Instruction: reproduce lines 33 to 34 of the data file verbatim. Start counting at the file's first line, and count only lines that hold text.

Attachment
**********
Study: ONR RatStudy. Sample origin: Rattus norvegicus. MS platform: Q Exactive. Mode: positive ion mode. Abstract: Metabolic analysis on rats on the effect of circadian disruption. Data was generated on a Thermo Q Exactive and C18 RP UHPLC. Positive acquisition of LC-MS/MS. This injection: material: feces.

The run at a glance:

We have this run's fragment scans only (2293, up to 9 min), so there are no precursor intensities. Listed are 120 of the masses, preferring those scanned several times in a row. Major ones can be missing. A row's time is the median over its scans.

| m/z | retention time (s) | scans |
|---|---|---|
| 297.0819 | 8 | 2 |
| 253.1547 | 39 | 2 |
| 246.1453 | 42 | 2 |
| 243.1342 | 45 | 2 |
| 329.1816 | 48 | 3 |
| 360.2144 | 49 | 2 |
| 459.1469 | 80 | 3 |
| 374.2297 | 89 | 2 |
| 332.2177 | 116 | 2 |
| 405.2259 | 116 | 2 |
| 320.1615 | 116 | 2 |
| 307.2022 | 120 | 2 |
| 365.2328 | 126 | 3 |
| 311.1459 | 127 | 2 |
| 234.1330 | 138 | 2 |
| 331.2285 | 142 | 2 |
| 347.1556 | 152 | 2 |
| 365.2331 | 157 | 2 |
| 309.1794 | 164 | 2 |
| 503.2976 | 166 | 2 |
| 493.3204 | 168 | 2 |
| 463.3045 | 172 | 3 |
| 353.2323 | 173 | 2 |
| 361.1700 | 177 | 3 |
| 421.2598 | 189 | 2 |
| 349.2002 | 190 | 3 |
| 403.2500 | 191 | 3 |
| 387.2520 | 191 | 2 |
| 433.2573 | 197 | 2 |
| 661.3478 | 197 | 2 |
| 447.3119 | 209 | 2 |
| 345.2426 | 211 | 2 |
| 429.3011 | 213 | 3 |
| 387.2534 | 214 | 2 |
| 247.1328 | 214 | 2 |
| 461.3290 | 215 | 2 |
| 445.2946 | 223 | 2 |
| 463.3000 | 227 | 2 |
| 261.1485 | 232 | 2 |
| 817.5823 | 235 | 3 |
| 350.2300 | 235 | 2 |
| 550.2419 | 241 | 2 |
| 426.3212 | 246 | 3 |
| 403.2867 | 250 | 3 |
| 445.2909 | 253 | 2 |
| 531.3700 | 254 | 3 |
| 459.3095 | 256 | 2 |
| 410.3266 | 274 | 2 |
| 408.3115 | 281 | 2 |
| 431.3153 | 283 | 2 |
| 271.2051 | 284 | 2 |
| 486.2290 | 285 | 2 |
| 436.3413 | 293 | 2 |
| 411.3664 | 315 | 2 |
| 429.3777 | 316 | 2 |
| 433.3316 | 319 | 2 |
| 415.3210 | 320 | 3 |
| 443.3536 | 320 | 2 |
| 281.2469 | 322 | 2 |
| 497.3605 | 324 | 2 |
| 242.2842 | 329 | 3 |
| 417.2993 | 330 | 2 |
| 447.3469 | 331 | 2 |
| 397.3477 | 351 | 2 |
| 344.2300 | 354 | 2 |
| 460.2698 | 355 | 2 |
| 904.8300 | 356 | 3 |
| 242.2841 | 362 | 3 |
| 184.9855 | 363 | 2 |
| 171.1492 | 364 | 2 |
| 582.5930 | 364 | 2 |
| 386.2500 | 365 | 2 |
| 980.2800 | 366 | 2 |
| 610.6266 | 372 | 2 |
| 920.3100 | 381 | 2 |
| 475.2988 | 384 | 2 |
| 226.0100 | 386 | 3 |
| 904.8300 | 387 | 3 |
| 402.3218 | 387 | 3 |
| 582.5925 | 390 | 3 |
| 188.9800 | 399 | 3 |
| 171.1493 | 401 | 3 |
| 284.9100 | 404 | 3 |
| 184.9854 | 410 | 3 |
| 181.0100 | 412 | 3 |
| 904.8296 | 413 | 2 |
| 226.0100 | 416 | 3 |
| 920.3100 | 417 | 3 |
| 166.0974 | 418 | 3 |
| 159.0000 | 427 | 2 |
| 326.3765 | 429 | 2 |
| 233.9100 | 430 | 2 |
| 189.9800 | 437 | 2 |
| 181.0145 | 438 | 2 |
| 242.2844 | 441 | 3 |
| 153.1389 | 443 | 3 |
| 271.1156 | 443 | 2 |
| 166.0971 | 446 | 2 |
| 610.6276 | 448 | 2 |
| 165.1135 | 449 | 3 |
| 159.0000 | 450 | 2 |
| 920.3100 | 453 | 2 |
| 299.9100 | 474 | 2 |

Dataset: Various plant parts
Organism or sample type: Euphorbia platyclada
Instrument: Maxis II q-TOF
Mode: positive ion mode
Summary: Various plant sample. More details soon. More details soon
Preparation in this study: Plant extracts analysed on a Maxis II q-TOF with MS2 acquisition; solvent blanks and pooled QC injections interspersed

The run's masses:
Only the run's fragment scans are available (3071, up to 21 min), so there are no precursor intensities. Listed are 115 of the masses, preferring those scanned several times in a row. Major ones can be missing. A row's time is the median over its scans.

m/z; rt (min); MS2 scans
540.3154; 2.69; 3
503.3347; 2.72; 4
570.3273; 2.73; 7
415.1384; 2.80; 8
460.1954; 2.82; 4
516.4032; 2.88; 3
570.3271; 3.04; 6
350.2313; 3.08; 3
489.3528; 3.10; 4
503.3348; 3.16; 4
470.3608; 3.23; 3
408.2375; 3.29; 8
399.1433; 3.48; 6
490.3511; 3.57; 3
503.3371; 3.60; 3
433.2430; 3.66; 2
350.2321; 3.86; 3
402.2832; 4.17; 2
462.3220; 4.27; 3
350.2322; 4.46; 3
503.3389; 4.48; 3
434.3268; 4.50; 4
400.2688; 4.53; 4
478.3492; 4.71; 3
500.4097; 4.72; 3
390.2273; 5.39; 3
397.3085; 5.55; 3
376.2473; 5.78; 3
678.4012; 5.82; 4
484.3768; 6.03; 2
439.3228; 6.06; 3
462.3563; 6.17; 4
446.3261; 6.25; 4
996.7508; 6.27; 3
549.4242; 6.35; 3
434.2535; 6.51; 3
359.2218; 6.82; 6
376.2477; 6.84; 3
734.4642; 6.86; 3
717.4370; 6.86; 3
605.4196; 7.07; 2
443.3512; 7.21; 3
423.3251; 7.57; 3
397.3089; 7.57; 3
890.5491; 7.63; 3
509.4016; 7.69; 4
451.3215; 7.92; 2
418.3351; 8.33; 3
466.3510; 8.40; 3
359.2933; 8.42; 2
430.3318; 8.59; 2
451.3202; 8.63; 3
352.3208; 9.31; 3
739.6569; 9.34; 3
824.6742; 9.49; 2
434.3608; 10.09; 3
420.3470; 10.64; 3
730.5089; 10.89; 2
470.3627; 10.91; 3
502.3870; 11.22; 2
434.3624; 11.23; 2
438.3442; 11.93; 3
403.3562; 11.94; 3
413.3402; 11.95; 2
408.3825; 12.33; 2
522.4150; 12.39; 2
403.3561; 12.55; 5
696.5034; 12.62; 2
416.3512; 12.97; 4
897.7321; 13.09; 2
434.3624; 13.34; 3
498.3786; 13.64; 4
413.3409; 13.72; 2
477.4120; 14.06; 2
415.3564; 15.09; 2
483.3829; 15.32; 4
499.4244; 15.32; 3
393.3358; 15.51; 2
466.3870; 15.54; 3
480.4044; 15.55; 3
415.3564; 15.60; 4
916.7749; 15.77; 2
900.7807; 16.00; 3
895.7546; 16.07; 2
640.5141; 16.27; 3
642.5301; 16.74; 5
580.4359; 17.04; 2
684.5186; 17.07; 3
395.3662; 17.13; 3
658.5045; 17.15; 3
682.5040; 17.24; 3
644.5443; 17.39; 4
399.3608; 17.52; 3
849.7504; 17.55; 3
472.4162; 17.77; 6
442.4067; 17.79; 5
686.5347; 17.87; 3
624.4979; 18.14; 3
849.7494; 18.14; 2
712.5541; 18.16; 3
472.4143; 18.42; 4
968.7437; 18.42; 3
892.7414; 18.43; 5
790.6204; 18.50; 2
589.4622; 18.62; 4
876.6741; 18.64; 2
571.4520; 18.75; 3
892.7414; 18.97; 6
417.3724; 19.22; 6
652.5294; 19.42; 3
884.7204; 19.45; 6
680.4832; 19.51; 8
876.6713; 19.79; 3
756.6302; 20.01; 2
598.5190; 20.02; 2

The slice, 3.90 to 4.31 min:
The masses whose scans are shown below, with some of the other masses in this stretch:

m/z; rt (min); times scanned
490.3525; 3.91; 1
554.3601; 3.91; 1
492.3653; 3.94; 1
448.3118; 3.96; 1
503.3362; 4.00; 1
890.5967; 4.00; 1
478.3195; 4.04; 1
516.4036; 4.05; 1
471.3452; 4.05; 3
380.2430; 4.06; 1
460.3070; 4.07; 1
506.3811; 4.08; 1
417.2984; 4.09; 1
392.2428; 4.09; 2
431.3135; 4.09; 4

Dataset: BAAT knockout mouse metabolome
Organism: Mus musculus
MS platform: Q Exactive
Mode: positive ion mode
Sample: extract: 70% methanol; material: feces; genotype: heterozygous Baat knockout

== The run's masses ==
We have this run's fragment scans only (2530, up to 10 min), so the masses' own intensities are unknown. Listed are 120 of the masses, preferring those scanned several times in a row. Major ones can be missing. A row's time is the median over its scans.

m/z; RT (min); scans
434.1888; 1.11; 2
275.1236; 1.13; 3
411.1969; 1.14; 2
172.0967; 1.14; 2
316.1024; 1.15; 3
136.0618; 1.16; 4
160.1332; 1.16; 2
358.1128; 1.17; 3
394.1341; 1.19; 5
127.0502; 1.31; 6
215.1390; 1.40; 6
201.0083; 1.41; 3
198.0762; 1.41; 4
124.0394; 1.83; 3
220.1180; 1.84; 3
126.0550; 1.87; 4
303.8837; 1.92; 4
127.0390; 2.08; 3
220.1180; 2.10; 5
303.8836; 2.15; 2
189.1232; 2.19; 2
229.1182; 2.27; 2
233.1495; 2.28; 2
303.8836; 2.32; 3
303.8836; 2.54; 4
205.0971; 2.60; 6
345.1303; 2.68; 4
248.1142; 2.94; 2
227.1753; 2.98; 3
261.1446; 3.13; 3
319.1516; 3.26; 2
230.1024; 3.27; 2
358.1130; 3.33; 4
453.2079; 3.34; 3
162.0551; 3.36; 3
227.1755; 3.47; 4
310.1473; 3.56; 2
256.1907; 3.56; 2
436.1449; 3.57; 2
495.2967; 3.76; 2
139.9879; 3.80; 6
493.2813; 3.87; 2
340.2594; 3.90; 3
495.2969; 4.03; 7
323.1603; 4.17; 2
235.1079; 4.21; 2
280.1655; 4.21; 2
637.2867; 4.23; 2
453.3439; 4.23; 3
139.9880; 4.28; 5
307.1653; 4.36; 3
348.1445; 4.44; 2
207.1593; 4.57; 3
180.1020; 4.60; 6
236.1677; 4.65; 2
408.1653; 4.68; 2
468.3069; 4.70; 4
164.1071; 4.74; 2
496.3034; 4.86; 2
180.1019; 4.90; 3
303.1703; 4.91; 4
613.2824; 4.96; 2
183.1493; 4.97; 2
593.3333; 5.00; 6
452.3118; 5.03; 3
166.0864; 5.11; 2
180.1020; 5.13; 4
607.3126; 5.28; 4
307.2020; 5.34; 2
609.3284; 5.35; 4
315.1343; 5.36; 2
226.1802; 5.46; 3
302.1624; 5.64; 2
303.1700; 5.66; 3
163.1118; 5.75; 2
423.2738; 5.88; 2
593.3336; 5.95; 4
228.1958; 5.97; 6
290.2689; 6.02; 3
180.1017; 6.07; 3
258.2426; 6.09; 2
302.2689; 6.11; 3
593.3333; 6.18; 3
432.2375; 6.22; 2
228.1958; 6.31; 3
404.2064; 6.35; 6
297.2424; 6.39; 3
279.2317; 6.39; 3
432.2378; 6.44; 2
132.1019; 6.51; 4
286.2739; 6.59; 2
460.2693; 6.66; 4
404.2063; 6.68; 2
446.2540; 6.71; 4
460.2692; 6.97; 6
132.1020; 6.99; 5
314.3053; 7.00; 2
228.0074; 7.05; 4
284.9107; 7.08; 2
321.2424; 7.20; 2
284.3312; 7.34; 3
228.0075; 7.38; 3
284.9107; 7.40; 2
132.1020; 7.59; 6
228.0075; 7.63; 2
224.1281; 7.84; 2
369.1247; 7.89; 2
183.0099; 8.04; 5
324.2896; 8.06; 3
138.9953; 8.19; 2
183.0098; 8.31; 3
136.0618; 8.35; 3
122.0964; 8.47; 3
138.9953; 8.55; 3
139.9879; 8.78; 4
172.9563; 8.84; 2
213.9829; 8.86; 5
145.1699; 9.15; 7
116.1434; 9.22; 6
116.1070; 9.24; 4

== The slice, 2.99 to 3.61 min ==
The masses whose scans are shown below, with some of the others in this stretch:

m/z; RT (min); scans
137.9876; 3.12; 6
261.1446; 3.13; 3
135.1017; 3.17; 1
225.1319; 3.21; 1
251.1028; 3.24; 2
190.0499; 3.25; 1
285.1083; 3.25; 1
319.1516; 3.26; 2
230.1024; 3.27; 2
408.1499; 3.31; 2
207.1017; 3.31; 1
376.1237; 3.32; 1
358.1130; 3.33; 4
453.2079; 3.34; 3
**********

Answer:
| 387.2520 | 191 | 2 |
| 433.2573 | 197 | 2 |